It goes without saying that the only way one should enter into any country, including the UK, is by legal and correctly organised means, which involves having all the necessary paperwork and documentation on your person at the time of your arrival.

 

However, we are aware that life is not always so simple, and there will be times where people arrive in the UK and are unable to produce the correct documentation right away. This can mean they get into serious trouble if they cannot give a valid excuse for why they are without such documentation.

 

Under section 24 of the Immigration Act 1971, Entering the UK without valid leave carries a maximum imprisonment of 6 months. A person can also be sentenced under the Identity Document Act 2010 if he/she possesses a false document without proper intention.

 

What do the Home Office see as a reasonable excuse?

 

If the applicant cannot provide a genuine document on arrival, there are certain reasons that they may be able to cite to avoid prosecution. Bear in mind that each case will be treated individually, and that these excuses will be investigated by immigration officials.

 

Some of these ‘reasonable excuses’ may be:

 

  • The political situation in their country has meant they are unable to get travel documents. This is usually more apparent in countries currently engaged in wars or under a political dictatorship.

 

  • Their genuine travel document was lost, destroyed or stolen whilst they were travelling to the UK, and it was not their fault. For example, they travelled as part of a group and somebody else was in charge of looking after their passport.

 

  • They did as they were told by someone else, for example, they destroyed their document, and the only reason they did this was because they were acting under duress (where unlawful pressure was put on them to make them do something they would not normally do).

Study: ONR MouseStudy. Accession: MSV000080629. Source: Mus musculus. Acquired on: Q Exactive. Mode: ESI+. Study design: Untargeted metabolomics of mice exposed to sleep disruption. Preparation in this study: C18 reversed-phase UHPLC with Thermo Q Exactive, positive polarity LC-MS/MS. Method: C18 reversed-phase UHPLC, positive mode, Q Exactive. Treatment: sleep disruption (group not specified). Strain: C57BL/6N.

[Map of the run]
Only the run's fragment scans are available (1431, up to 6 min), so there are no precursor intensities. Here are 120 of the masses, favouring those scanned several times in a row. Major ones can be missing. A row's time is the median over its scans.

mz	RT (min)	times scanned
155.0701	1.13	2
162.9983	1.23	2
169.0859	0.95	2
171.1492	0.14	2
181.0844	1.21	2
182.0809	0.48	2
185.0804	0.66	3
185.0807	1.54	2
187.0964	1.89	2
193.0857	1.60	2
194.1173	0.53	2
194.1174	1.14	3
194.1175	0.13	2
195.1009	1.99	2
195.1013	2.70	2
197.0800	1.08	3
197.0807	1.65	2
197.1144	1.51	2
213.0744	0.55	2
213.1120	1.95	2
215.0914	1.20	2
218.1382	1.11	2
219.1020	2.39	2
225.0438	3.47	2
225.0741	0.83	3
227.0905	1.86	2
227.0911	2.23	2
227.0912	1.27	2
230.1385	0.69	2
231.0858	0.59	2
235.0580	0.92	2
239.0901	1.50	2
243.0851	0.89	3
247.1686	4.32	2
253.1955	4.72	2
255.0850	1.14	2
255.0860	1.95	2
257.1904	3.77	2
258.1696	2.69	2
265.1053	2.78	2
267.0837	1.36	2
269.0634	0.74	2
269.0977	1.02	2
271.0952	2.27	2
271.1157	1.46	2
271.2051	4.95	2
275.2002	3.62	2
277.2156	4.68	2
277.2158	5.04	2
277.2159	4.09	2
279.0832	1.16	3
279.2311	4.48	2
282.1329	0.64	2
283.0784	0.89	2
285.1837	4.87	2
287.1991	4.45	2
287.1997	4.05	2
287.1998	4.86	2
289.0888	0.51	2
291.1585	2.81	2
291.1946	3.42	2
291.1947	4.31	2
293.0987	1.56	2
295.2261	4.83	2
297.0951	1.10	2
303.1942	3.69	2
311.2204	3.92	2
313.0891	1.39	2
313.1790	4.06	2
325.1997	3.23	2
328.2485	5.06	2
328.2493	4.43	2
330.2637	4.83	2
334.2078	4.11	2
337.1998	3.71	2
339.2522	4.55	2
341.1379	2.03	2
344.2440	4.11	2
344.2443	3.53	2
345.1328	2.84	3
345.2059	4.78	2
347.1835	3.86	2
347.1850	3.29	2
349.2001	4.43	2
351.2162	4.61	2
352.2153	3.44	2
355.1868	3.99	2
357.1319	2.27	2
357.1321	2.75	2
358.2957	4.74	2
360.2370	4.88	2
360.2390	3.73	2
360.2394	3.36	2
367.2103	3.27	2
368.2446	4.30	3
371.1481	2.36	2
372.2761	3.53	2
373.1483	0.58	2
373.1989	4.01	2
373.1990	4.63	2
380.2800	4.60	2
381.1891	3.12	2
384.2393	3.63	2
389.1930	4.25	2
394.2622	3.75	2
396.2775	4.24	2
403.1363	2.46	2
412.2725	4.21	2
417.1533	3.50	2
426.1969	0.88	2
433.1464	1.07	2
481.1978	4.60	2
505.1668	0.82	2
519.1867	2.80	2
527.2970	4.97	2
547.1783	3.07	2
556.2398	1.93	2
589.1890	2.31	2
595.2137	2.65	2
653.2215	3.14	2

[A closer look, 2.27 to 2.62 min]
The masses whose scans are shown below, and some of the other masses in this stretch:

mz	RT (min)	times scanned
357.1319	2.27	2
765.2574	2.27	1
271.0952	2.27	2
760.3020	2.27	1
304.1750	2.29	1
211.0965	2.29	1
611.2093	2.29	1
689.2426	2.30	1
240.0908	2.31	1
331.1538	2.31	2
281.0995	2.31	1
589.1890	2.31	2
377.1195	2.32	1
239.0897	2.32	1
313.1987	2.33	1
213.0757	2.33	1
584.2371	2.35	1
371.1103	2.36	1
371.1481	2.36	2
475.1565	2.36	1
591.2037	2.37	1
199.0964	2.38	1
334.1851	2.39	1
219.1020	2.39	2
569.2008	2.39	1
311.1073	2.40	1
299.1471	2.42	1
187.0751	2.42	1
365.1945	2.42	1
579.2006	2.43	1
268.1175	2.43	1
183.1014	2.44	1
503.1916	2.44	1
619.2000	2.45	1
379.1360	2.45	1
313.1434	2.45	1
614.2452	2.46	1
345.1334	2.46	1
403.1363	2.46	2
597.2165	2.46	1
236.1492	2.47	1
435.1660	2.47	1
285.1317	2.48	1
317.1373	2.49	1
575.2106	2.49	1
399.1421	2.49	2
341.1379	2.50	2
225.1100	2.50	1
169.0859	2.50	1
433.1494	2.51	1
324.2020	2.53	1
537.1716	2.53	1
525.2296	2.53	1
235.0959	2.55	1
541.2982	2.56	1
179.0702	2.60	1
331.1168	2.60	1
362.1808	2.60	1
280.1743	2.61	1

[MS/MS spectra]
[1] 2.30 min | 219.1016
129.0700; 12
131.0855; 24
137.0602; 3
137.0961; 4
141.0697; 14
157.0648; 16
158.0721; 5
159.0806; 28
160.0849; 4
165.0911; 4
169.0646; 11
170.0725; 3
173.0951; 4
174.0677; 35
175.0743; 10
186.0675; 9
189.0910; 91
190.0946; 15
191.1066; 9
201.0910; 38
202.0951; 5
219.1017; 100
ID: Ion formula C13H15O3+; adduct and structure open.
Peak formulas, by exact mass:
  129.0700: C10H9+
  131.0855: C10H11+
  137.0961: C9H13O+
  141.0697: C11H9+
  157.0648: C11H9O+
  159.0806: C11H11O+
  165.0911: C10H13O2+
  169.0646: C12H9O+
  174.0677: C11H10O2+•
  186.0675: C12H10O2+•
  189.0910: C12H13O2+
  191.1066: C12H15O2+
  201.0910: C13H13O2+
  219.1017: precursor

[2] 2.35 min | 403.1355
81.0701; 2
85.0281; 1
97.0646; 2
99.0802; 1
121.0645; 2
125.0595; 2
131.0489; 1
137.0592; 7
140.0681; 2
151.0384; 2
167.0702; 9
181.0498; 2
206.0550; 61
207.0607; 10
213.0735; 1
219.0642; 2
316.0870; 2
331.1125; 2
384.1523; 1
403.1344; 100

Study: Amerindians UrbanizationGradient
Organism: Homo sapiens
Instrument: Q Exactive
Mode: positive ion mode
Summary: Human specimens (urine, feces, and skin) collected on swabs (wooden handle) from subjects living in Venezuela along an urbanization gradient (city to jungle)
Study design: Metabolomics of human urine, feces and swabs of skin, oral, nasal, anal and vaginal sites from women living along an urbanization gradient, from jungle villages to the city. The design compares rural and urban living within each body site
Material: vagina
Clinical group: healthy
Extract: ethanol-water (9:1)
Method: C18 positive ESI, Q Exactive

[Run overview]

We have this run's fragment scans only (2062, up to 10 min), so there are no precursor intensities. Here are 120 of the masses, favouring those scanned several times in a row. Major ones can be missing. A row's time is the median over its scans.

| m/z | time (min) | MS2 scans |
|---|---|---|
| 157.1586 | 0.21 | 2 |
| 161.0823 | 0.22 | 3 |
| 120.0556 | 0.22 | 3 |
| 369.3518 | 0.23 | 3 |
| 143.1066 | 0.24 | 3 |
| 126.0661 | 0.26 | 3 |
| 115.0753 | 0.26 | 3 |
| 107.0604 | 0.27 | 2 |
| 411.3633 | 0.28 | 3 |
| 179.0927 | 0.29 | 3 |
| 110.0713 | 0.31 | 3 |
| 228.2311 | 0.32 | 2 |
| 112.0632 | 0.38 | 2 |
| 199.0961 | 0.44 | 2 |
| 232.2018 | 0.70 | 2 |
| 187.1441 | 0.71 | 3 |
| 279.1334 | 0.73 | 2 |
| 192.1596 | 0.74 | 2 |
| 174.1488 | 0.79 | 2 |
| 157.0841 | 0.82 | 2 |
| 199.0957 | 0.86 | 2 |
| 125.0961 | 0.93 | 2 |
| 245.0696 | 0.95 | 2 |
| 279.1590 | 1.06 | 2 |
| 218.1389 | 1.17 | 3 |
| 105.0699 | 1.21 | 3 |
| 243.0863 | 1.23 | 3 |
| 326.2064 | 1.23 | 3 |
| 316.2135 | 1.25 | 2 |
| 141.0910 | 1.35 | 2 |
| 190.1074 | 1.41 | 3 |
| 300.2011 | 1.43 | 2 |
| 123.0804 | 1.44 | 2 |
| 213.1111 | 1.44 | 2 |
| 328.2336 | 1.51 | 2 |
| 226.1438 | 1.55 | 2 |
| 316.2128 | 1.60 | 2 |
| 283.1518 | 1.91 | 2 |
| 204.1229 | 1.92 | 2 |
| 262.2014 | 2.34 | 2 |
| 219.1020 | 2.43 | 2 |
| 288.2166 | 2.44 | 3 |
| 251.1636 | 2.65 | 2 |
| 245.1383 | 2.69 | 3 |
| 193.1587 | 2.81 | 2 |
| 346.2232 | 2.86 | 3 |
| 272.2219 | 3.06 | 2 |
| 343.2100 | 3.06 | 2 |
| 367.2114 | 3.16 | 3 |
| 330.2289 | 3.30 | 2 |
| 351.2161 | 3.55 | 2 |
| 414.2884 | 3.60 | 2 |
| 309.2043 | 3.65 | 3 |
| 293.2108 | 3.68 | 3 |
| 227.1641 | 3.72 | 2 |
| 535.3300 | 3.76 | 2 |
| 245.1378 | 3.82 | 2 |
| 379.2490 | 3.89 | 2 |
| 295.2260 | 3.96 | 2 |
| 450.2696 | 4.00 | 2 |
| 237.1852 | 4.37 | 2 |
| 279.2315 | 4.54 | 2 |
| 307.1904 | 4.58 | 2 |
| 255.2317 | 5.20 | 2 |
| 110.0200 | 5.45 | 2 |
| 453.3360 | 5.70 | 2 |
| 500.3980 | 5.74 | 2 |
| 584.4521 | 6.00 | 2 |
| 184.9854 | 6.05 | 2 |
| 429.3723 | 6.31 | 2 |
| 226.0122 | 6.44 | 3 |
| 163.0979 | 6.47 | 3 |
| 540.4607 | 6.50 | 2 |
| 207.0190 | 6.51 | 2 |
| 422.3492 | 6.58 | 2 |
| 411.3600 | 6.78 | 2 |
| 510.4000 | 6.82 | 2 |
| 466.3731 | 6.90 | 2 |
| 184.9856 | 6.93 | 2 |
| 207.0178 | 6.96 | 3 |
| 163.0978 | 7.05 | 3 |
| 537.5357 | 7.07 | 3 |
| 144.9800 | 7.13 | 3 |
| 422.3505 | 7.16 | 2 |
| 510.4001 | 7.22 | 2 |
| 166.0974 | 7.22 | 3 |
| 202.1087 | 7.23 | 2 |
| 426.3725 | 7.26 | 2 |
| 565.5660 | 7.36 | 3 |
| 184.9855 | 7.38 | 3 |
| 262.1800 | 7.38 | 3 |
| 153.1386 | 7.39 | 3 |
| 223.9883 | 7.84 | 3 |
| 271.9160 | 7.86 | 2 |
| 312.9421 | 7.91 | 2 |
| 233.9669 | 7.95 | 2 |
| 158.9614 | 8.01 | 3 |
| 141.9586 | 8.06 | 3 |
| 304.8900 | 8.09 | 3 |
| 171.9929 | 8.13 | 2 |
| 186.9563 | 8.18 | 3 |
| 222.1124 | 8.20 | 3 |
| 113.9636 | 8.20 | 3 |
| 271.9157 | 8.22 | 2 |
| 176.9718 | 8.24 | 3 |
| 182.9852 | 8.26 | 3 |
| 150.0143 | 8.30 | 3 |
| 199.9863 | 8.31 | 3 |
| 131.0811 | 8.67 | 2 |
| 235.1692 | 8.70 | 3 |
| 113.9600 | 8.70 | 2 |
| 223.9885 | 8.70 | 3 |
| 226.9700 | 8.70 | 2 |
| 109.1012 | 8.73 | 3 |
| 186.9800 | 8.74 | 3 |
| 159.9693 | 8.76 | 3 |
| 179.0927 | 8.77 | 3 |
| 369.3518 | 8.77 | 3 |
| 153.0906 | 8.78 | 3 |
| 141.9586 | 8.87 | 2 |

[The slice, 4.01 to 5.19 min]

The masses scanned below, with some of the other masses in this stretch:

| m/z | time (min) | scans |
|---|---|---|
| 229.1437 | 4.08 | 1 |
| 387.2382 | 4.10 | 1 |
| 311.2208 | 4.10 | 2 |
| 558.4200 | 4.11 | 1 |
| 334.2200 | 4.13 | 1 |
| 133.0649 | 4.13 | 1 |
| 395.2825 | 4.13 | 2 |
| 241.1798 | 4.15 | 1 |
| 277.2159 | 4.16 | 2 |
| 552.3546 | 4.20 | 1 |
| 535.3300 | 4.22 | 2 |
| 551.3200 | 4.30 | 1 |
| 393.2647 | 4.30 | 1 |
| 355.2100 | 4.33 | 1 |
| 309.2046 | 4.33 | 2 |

• They never had a genuine document and, can show they did not hold a document at any stage of their journey. For example they were hidden in the back of a lorry for the entire journey.

 

Where an applicant cannot produce a document within 3 days of an in country (after entering the UK) interview, the Home Office may grant them more time if there was a medical or family emergency that they can provide evidence of, or some kind of transport issue such as an accident, which can also be proven to be true.

 

Are the rules different for vulnerable people?

 

As you may expect, the rules are different for minors and people who have learning and mental disabilities.

 

Where minors are involved, the immigration officials are likely to be much more lenient when deciding what steps to take. The Home Office train their immigration staff to understand that:

 

  • Some countries do not issue immigration documents to minors.

 

  • Minors may be afraid to challenge an adult, and so do as they are told even where illegal activity is involved.

 

  • Minors may have different levels of understanding to adults and may not realise they need an immigration document to travel.

 

Where a person with mental disabilities is concerned, the immigration staff are trained to understand that:

 

  • The may rely on others to tell them what to do.

 

  • They may not understand what is required of them to legally travel.

 

What do we think of all this?

 

It is clear that people must be fully prepared to meet immigration officials when entering the UK, and the best way to enter is to have all documentation ready for inspection.

 

However, we live in the real world, and in this world there will always be people trying their best to either start a new life, escape from danger in their own country, or simply be unable to obtain proper documents through no fault of their own.

 

In particular, being foreigners just arriving at a new country, they have no or limited knowledge of the legal system in the UK. Such ignorance will make them more vulnerable. It is hard to say they arrive with a criminal mind. Therefore, it is important to have a flexible and fair system in place so that they can be dealt with in a more humane manner. Unless there is solid evidence, the decision should be made not to prosecute them.

 

Have questions? Contact us!

 

We are operating as usual, and you can reach us on 020 7928 0276 or email in to info@lisaslaw.co.uk.

 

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